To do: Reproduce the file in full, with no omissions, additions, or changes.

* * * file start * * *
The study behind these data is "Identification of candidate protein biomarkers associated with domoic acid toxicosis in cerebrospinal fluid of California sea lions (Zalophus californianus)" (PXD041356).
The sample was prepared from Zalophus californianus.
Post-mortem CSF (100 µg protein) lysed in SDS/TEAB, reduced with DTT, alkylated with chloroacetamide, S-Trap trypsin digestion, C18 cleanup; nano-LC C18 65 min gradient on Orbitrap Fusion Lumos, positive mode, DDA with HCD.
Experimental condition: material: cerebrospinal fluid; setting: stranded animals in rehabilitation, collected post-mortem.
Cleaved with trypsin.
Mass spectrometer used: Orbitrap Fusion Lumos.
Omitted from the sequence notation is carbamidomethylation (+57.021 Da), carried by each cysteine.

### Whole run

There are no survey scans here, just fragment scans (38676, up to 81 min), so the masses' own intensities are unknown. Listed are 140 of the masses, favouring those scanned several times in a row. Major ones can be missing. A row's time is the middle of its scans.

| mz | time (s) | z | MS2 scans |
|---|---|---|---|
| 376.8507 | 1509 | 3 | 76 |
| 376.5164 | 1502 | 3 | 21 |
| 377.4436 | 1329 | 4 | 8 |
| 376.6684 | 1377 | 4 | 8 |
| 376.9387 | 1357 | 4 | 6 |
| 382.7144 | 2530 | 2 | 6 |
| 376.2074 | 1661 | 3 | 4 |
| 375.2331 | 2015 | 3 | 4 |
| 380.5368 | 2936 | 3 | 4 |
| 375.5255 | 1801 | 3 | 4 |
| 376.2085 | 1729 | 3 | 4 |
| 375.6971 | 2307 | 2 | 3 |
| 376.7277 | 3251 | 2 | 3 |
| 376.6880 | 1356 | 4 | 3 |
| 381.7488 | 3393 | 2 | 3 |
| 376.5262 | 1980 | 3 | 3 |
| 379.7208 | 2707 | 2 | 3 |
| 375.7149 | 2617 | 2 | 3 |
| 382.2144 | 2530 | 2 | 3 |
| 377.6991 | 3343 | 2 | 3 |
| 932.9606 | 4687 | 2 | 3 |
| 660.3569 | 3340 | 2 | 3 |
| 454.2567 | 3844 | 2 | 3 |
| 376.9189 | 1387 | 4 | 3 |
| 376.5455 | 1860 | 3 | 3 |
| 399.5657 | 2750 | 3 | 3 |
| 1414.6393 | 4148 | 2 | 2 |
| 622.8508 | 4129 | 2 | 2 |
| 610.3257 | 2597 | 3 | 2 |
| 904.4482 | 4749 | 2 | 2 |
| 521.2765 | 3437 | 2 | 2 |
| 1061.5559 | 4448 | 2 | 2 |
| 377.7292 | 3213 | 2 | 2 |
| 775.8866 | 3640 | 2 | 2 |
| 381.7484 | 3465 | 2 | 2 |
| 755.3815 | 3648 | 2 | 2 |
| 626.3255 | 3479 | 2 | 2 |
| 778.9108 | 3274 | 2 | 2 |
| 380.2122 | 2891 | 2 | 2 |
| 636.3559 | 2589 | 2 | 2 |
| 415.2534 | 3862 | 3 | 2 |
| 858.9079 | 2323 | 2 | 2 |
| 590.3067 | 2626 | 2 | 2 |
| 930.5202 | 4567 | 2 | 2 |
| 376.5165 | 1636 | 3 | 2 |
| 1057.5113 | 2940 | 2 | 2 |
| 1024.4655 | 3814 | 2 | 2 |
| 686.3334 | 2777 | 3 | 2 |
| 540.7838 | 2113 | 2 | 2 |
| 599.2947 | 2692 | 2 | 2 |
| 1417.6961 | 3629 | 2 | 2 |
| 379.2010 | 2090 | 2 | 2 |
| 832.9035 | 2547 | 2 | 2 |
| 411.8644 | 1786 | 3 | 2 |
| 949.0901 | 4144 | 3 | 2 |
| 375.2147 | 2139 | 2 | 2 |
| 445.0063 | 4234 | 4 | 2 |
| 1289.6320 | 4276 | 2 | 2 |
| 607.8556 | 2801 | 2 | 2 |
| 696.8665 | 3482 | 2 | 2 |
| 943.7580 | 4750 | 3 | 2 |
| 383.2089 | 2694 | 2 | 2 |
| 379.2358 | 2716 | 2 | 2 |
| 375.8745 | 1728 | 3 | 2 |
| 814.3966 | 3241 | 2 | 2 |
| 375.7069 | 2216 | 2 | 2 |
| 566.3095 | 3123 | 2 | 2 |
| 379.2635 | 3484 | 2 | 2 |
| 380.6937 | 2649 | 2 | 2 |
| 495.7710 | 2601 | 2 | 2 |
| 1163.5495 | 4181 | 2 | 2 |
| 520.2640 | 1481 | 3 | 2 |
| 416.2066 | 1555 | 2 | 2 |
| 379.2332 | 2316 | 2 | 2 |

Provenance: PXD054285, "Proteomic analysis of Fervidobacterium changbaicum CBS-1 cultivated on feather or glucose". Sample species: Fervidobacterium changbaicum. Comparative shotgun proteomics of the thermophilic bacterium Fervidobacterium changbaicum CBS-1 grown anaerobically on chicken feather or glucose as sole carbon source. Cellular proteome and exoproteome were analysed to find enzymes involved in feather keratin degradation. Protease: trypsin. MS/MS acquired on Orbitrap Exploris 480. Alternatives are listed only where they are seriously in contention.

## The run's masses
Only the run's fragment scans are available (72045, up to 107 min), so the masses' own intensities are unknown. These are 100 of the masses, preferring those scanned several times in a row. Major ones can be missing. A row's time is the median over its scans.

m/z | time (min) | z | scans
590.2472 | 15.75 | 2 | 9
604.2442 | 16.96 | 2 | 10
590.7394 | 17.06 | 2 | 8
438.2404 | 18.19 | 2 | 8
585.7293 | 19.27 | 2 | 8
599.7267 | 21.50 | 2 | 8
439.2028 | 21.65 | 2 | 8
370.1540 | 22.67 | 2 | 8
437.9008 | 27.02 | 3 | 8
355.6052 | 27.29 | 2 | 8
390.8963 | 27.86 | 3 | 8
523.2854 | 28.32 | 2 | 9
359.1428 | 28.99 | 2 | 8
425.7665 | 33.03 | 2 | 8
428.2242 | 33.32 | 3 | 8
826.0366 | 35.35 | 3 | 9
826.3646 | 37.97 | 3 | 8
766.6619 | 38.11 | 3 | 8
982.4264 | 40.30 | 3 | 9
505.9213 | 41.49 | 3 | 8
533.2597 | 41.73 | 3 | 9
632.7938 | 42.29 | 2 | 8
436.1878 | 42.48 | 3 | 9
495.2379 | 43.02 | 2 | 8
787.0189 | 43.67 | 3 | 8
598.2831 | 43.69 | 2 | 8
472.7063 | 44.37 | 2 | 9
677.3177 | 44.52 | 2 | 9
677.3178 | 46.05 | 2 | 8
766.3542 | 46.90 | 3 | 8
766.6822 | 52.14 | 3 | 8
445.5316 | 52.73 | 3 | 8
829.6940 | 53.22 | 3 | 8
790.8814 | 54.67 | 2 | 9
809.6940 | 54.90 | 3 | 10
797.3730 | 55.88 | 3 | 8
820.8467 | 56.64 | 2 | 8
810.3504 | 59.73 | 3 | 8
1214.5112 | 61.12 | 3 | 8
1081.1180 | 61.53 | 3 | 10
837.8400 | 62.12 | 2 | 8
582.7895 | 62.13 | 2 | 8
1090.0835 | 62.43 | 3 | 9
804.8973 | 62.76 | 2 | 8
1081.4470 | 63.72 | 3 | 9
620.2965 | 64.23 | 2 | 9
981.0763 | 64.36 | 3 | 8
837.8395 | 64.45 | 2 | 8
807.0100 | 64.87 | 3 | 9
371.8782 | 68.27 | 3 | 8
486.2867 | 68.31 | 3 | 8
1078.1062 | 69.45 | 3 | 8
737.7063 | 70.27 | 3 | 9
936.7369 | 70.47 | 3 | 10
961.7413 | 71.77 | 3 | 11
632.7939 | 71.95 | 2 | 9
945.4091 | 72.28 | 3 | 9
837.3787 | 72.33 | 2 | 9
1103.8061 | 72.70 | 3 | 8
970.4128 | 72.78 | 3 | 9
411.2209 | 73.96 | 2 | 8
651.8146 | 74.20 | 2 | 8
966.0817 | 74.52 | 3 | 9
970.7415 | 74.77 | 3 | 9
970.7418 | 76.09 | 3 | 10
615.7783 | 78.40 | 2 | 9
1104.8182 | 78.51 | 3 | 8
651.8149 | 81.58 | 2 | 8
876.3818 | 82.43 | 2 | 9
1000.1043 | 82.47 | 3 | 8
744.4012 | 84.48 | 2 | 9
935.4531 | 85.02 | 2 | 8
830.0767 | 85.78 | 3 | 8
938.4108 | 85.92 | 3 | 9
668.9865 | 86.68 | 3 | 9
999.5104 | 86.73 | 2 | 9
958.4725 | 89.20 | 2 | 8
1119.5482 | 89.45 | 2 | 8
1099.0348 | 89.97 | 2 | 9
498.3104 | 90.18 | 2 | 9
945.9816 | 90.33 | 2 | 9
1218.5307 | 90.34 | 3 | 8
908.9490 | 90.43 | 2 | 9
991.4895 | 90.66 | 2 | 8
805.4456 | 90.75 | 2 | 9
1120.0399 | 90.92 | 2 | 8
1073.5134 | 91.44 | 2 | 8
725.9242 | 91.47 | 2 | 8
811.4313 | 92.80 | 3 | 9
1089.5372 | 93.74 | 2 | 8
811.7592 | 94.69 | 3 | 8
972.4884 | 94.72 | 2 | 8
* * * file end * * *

The study behind these data is "Identification of candidate protein biomarkers associated with domoic acid toxicosis in cerebrospinal fluid of California sea lions (Zalophus californianus)" (PXD041356).
The sample was prepared from Zalophus californianus.
Post-mortem CSF (100 µg protein) lysed in SDS/TEAB, reduced with DTT, alkylated with chloroacetamide, S-Trap trypsin digestion, C18 cleanup; nano-LC C18 65 min gradient on Orbitrap Fusion Lumos, positive mode, DDA with HCD.
Experimental condition: material: cerebrospinal fluid; setting: stranded animals in rehabilitation, collected post-mortem.
Cleaved with trypsin.
Mass spectrometer used: Orbitrap Fusion Lumos.
Omitted from the sequence notation is carbamidomethylation (+57.021 Da), carried by each cysteine.

### Whole run

There are no survey scans here, just fragment scans (38676, up to 81 min), so the masses' own intensities are unknown. Listed are 140 of the masses, favouring those scanned several times in a row. Major ones can be missing. A row's time is the middle of its scans.

| mz | time (s) | z | MS2 scans |
|---|---|---|---|
| 376.8507 | 1509 | 3 | 76 |
| 376.5164 | 1502 | 3 | 21 |
| 377.4436 | 1329 | 4 | 8 |
| 376.6684 | 1377 | 4 | 8 |
| 376.9387 | 1357 | 4 | 6 |
| 382.7144 | 2530 | 2 | 6 |
| 376.2074 | 1661 | 3 | 4 |
| 375.2331 | 2015 | 3 | 4 |
| 380.5368 | 2936 | 3 | 4 |
| 375.5255 | 1801 | 3 | 4 |
| 376.2085 | 1729 | 3 | 4 |
| 375.6971 | 2307 | 2 | 3 |
| 376.7277 | 3251 | 2 | 3 |
| 376.6880 | 1356 | 4 | 3 |
| 381.7488 | 3393 | 2 | 3 |
| 376.5262 | 1980 | 3 | 3 |
| 379.7208 | 2707 | 2 | 3 |
| 375.7149 | 2617 | 2 | 3 |
| 382.2144 | 2530 | 2 | 3 |
| 377.6991 | 3343 | 2 | 3 |
| 932.9606 | 4687 | 2 | 3 |
| 660.3569 | 3340 | 2 | 3 |
| 454.2567 | 3844 | 2 | 3 |
| 376.9189 | 1387 | 4 | 3 |
| 376.5455 | 1860 | 3 | 3 |
| 399.5657 | 2750 | 3 | 3 |
| 1414.6393 | 4148 | 2 | 2 |
| 622.8508 | 4129 | 2 | 2 |
| 610.3257 | 2597 | 3 | 2 |
| 904.4482 | 4749 | 2 | 2 |
| 521.2765 | 3437 | 2 | 2 |
| 1061.5559 | 4448 | 2 | 2 |
| 377.7292 | 3213 | 2 | 2 |
| 775.8866 | 3640 | 2 | 2 |
| 381.7484 | 3465 | 2 | 2 |
| 755.3815 | 3648 | 2 | 2 |
| 626.3255 | 3479 | 2 | 2 |
| 778.9108 | 3274 | 2 | 2 |
| 380.2122 | 2891 | 2 | 2 |
| 636.3559 | 2589 | 2 | 2 |
| 415.2534 | 3862 | 3 | 2 |
| 858.9079 | 2323 | 2 | 2 |
| 590.3067 | 2626 | 2 | 2 |
| 930.5202 | 4567 | 2 | 2 |
| 376.5165 | 1636 | 3 | 2 |
| 1057.5113 | 2940 | 2 | 2 |
| 1024.4655 | 3814 | 2 | 2 |
| 686.3334 | 2777 | 3 | 2 |
| 540.7838 | 2113 | 2 | 2 |
| 599.2947 | 2692 | 2 | 2 |
| 1417.6961 | 3629 | 2 | 2 |
| 379.2010 | 2090 | 2 | 2 |
| 832.9035 | 2547 | 2 | 2 |
| 411.8644 | 1786 | 3 | 2 |
| 949.0901 | 4144 | 3 | 2 |
| 375.2147 | 2139 | 2 | 2 |
| 445.0063 | 4234 | 4 | 2 |
| 1289.6320 | 4276 | 2 | 2 |
| 607.8556 | 2801 | 2 | 2 |
| 696.8665 | 3482 | 2 | 2 |
| 943.7580 | 4750 | 3 | 2 |
| 383.2089 | 2694 | 2 | 2 |
| 379.2358 | 2716 | 2 | 2 |
| 375.8745 | 1728 | 3 | 2 |
| 814.3966 | 3241 | 2 | 2 |
| 375.7069 | 2216 | 2 | 2 |
| 566.3095 | 3123 | 2 | 2 |
| 379.2635 | 3484 | 2 | 2 |
| 380.6937 | 2649 | 2 | 2 |
| 495.7710 | 2601 | 2 | 2 |
| 1163.5495 | 4181 | 2 | 2 |
| 520.2640 | 1481 | 3 | 2 |
| 416.2066 | 1555 | 2 | 2 |
| 379.2332 | 2316 | 2 | 2 |

Provenance: PXD054285, "Proteomic analysis of Fervidobacterium changbaicum CBS-1 cultivated on feather or glucose". Sample species: Fervidobacterium changbaicum. Comparative shotgun proteomics of the thermophilic bacterium Fervidobacterium changbaicum CBS-1 grown anaerobically on chicken feather or glucose as sole carbon source. Cellular proteome and exoproteome were analysed to find enzymes involved in feather keratin degradation. Protease: trypsin. MS/MS acquired on Orbitrap Exploris 480. Alternatives are listed only where they are seriously in contention.

## The run's masses
Only the run's fragment scans are available (72045, up to 107 min), so the masses' own intensities are unknown. These are 100 of the masses, preferring those scanned several times in a row. Major ones can be missing. A row's time is the median over its scans.

m/z | time (min) | z | scans
590.2472 | 15.75 | 2 | 9
604.2442 | 16.96 | 2 | 10
590.7394 | 17.06 | 2 | 8
438.2404 | 18.19 | 2 | 8
585.7293 | 19.27 | 2 | 8
599.7267 | 21.50 | 2 | 8
439.2028 | 21.65 | 2 | 8
370.1540 | 22.67 | 2 | 8
437.9008 | 27.02 | 3 | 8
355.6052 | 27.29 | 2 | 8
390.8963 | 27.86 | 3 | 8
523.2854 | 28.32 | 2 | 9
359.1428 | 28.99 | 2 | 8
425.7665 | 33.03 | 2 | 8
428.2242 | 33.32 | 3 | 8
826.0366 | 35.35 | 3 | 9
826.3646 | 37.97 | 3 | 8
766.6619 | 38.11 | 3 | 8
982.4264 | 40.30 | 3 | 9
505.9213 | 41.49 | 3 | 8
533.2597 | 41.73 | 3 | 9
632.7938 | 42.29 | 2 | 8
436.1878 | 42.48 | 3 | 9
495.2379 | 43.02 | 2 | 8
787.0189 | 43.67 | 3 | 8
598.2831 | 43.69 | 2 | 8
472.7063 | 44.37 | 2 | 9
677.3177 | 44.52 | 2 | 9
677.3178 | 46.05 | 2 | 8
766.3542 | 46.90 | 3 | 8
766.6822 | 52.14 | 3 | 8
445.5316 | 52.73 | 3 | 8
829.6940 | 53.22 | 3 | 8
790.8814 | 54.67 | 2 | 9
809.6940 | 54.90 | 3 | 10
797.3730 | 55.88 | 3 | 8
820.8467 | 56.64 | 2 | 8
810.3504 | 59.73 | 3 | 8
1214.5112 | 61.12 | 3 | 8
1081.1180 | 61.53 | 3 | 10
837.8400 | 62.12 | 2 | 8
582.7895 | 62.13 | 2 | 8
1090.0835 | 62.43 | 3 | 9
804.8973 | 62.76 | 2 | 8
1081.4470 | 63.72 | 3 | 9
620.2965 | 64.23 | 2 | 9
981.0763 | 64.36 | 3 | 8
837.8395 | 64.45 | 2 | 8
807.0100 | 64.87 | 3 | 9
371.8782 | 68.27 | 3 | 8
486.2867 | 68.31 | 3 | 8
1078.1062 | 69.45 | 3 | 8
737.7063 | 70.27 | 3 | 9
936.7369 | 70.47 | 3 | 10
961.7413 | 71.77 | 3 | 11
632.7939 | 71.95 | 2 | 9
945.4091 | 72.28 | 3 | 9
837.3787 | 72.33 | 2 | 9
1103.8061 | 72.70 | 3 | 8
970.4128 | 72.78 | 3 | 9
411.2209 | 73.96 | 2 | 8
651.8146 | 74.20 | 2 | 8
966.0817 | 74.52 | 3 | 9
970.7415 | 74.77 | 3 | 9
970.7418 | 76.09 | 3 | 10
615.7783 | 78.40 | 2 | 9
1104.8182 | 78.51 | 3 | 8
651.8149 | 81.58 | 2 | 8
876.3818 | 82.43 | 2 | 9
1000.1043 | 82.47 | 3 | 8
744.4012 | 84.48 | 2 | 9
935.4531 | 85.02 | 2 | 8
830.0767 | 85.78 | 3 | 8
938.4108 | 85.92 | 3 | 9
668.9865 | 86.68 | 3 | 9
999.5104 | 86.73 | 2 | 9
958.4725 | 89.20 | 2 | 8
1119.5482 | 89.45 | 2 | 8
1099.0348 | 89.97 | 2 | 9
498.3104 | 90.18 | 2 | 9
945.9816 | 90.33 | 2 | 9
1218.5307 | 90.34 | 3 | 8
908.9490 | 90.43 | 2 | 9
991.4895 | 90.66 | 2 | 8
805.4456 | 90.75 | 2 | 9
1120.0399 | 90.92 | 2 | 8
1073.5134 | 91.44 | 2 | 8
725.9242 | 91.47 | 2 | 8
811.4313 | 92.80 | 3 | 9
1089.5372 | 93.74 | 2 | 8
811.7592 | 94.69 | 3 | 8
972.4884 | 94.72 | 2 | 8